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SANTA FE Honoring the 20th anniversary of his gift to the school, the Institute of American Indian Arts has acquired the bronze prototype of a prominent sculpture created and donated in 1993 by former IAIA instructor and renowned artist Allan Houser. The Houser family donated the prototype with the hope that the proceeds from its auction will contribute to the ongoing growth of the school and the artistic evolution of its students.
Designed 20 years ago, Houser created the prototype for a piece originally entitled Cerrillos, a 5' x 7' bronze fabrication sculpture to be placed in the IAIA museum's outdoor area to bear the longtime IAIA educator's name. The monumental work encompassed abstract lines, unlike the traditional Native American themes being created by other artists at the time. Houser based it on the views outside his workshop windows, entitling it Cerrillos after the hills. He changed the name to Evolution before the Allan Houser Art Park dedication to inspire all artists to develop.
“This is where you can practice and be proud of yourself and your heritage - be yourself, look back, see who you are, be proud of it and stand tall,”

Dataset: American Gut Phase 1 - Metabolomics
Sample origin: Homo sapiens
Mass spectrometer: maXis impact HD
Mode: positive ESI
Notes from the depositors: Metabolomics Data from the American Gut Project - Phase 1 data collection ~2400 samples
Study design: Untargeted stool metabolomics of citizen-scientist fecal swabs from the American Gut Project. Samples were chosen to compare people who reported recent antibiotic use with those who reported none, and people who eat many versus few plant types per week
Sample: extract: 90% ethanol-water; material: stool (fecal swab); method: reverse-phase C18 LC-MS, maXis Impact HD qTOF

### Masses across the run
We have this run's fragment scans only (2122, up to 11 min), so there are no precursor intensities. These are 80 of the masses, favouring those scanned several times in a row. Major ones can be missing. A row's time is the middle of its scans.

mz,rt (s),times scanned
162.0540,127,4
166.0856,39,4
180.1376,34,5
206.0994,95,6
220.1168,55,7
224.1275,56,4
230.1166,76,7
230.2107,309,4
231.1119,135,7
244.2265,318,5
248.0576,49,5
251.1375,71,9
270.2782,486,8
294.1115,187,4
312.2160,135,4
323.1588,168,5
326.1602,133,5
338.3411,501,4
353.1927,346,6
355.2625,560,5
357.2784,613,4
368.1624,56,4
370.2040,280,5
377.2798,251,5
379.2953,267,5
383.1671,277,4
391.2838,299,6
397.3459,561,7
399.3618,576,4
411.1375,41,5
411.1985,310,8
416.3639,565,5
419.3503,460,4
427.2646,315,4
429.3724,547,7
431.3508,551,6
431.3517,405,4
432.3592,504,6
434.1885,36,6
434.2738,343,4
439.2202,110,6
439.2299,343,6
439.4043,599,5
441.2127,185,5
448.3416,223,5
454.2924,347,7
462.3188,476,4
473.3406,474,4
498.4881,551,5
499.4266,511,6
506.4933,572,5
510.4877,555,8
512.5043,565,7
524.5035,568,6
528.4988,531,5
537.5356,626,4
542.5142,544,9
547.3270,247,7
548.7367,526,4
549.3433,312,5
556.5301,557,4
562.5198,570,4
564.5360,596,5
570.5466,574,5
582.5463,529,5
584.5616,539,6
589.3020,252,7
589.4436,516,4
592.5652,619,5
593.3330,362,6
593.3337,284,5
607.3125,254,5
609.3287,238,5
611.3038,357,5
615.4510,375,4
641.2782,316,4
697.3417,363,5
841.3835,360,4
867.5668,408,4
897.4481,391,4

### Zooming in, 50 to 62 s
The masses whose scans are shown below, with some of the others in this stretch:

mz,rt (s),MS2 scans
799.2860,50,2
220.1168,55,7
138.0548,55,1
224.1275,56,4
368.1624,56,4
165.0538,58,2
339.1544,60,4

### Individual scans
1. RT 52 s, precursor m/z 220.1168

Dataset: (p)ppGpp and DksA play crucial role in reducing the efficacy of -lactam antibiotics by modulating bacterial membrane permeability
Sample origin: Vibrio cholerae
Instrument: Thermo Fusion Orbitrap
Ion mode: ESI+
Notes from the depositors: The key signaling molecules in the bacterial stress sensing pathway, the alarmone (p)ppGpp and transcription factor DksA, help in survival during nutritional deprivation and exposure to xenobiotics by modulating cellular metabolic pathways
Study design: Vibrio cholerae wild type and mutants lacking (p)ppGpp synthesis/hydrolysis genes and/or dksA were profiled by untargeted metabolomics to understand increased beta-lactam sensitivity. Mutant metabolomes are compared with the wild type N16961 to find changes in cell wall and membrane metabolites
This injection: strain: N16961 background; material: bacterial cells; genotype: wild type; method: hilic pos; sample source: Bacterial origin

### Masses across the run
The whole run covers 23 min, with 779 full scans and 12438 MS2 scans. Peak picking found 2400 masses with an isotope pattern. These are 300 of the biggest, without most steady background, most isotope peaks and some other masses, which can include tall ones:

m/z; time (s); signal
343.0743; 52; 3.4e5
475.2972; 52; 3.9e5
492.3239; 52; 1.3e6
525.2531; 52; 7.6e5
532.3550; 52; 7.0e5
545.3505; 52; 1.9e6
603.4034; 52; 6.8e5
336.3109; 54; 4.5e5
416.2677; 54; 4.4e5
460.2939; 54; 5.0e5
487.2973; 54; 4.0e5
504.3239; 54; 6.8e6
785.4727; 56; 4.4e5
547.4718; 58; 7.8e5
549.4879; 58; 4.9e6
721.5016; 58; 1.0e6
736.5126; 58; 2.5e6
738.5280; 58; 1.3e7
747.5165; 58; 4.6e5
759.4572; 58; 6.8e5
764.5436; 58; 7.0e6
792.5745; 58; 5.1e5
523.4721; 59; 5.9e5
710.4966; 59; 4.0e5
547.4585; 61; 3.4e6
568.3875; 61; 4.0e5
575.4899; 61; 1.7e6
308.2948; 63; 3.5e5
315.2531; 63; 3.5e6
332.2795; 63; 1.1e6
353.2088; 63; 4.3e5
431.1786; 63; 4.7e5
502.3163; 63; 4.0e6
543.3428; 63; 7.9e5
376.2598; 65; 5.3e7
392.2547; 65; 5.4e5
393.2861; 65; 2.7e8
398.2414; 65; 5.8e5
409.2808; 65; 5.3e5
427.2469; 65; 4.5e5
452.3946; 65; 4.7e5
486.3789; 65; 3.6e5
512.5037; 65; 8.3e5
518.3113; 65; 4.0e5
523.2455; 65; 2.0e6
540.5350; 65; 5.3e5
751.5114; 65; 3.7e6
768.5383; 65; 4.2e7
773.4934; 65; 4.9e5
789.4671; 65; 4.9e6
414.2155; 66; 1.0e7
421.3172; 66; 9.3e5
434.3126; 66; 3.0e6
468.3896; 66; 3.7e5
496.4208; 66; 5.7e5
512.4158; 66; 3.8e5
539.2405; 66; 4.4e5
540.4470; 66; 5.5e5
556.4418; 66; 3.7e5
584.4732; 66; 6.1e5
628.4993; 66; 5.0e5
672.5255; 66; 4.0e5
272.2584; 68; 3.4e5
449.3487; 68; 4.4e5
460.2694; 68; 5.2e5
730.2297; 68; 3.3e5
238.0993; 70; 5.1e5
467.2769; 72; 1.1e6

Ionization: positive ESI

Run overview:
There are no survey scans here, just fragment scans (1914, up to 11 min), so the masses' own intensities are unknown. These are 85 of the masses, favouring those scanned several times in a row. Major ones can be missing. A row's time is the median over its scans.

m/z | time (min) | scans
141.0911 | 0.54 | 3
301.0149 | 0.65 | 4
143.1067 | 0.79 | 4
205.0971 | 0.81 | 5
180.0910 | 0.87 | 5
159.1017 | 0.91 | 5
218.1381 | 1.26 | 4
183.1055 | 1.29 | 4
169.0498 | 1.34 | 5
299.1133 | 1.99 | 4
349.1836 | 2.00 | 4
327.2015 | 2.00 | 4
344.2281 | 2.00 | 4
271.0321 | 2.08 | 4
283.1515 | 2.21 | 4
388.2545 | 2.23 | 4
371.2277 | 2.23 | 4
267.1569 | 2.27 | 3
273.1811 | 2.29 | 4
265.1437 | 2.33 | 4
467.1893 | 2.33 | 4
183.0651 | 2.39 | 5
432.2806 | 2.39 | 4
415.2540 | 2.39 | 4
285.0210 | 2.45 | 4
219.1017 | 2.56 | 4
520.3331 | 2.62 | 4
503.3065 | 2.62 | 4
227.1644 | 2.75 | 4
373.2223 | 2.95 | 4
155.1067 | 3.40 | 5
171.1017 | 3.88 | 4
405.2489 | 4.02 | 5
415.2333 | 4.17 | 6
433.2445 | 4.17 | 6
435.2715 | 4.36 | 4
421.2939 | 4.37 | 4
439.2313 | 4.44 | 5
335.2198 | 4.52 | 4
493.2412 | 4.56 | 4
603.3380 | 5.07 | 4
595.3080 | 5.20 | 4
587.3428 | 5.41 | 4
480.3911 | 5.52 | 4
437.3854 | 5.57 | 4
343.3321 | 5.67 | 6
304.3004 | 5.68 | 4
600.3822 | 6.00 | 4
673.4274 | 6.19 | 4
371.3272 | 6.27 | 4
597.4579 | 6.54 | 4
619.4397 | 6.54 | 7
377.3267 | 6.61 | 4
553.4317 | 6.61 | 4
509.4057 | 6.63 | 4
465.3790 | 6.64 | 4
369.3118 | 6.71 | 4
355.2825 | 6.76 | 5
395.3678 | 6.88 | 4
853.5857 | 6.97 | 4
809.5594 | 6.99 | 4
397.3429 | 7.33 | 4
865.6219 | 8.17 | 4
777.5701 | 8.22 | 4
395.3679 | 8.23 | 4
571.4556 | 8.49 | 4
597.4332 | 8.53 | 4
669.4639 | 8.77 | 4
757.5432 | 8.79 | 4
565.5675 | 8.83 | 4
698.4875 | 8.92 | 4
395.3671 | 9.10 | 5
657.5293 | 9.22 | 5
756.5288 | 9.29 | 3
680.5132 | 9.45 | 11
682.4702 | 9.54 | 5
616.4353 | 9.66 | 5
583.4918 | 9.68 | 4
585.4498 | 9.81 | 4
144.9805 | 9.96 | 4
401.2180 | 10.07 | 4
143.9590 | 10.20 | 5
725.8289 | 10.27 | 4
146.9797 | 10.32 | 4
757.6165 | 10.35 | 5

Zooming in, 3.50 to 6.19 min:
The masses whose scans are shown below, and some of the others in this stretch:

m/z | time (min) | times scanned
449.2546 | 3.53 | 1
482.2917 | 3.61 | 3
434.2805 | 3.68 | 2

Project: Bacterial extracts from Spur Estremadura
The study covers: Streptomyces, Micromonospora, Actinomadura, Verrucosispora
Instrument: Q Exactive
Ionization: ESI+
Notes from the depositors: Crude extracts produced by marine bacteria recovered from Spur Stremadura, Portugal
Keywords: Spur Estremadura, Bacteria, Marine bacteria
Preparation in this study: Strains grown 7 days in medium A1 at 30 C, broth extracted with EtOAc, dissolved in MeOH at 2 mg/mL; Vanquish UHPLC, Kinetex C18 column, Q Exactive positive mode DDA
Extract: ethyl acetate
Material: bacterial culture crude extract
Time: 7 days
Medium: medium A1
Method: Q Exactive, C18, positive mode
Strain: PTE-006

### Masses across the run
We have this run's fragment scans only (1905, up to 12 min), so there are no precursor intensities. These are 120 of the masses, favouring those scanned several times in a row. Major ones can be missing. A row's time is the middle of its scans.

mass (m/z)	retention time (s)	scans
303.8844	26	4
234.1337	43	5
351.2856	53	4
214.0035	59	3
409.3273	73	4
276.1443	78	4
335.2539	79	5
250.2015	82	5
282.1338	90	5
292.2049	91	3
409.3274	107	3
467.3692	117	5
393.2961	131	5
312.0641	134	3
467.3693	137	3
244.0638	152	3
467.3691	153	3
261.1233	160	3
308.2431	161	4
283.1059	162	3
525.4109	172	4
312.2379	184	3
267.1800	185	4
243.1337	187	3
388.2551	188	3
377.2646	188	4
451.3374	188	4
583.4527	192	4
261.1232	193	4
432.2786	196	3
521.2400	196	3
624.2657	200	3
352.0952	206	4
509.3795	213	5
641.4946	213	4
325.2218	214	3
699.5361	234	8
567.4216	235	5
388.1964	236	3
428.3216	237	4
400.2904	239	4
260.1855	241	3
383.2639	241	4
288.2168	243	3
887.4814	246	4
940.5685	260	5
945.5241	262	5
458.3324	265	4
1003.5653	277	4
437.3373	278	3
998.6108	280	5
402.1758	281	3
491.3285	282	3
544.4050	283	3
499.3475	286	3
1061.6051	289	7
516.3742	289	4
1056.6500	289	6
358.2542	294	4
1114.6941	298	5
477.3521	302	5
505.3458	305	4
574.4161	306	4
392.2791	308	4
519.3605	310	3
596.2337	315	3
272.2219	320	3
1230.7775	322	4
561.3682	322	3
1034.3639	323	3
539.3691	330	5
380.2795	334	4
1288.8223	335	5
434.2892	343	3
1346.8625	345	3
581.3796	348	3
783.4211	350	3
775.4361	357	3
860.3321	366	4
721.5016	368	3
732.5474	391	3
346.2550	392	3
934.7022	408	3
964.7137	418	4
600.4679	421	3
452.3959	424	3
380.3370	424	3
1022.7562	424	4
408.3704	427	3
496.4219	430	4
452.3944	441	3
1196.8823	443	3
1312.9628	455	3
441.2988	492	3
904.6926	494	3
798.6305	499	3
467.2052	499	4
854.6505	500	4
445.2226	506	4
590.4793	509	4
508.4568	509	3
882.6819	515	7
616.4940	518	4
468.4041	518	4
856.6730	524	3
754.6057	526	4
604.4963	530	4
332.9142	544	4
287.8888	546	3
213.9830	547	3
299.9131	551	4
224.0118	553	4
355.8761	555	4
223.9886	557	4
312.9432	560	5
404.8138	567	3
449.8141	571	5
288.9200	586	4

Houser said of the park.
Evolution now sits at the campus entrance to commemorate Houser, a founding member of the IAIA faculty who taught for 25 years. And to honor the anniversary of Houser's 100th birthday, IAIA's Museum of Contemporary Native Arts will have a birthday celebration July 19, 2014.
The 17" x 20" prototype of Evolution valued at $12,000 will be auctioned live during IAIA's annual scholarship fundraiser on August 14. The IAIA Benefit Dinner and Auction raises more than $100,000 for student scholarships, with more than three dozen auction items featuring alumni, faculty and student artwork. Other prominent artists include:
Tickets are on sale for the Benefit Dinner and can be purchased online at www.iaia.edu »
posted August 9, 2013 6:00 am edt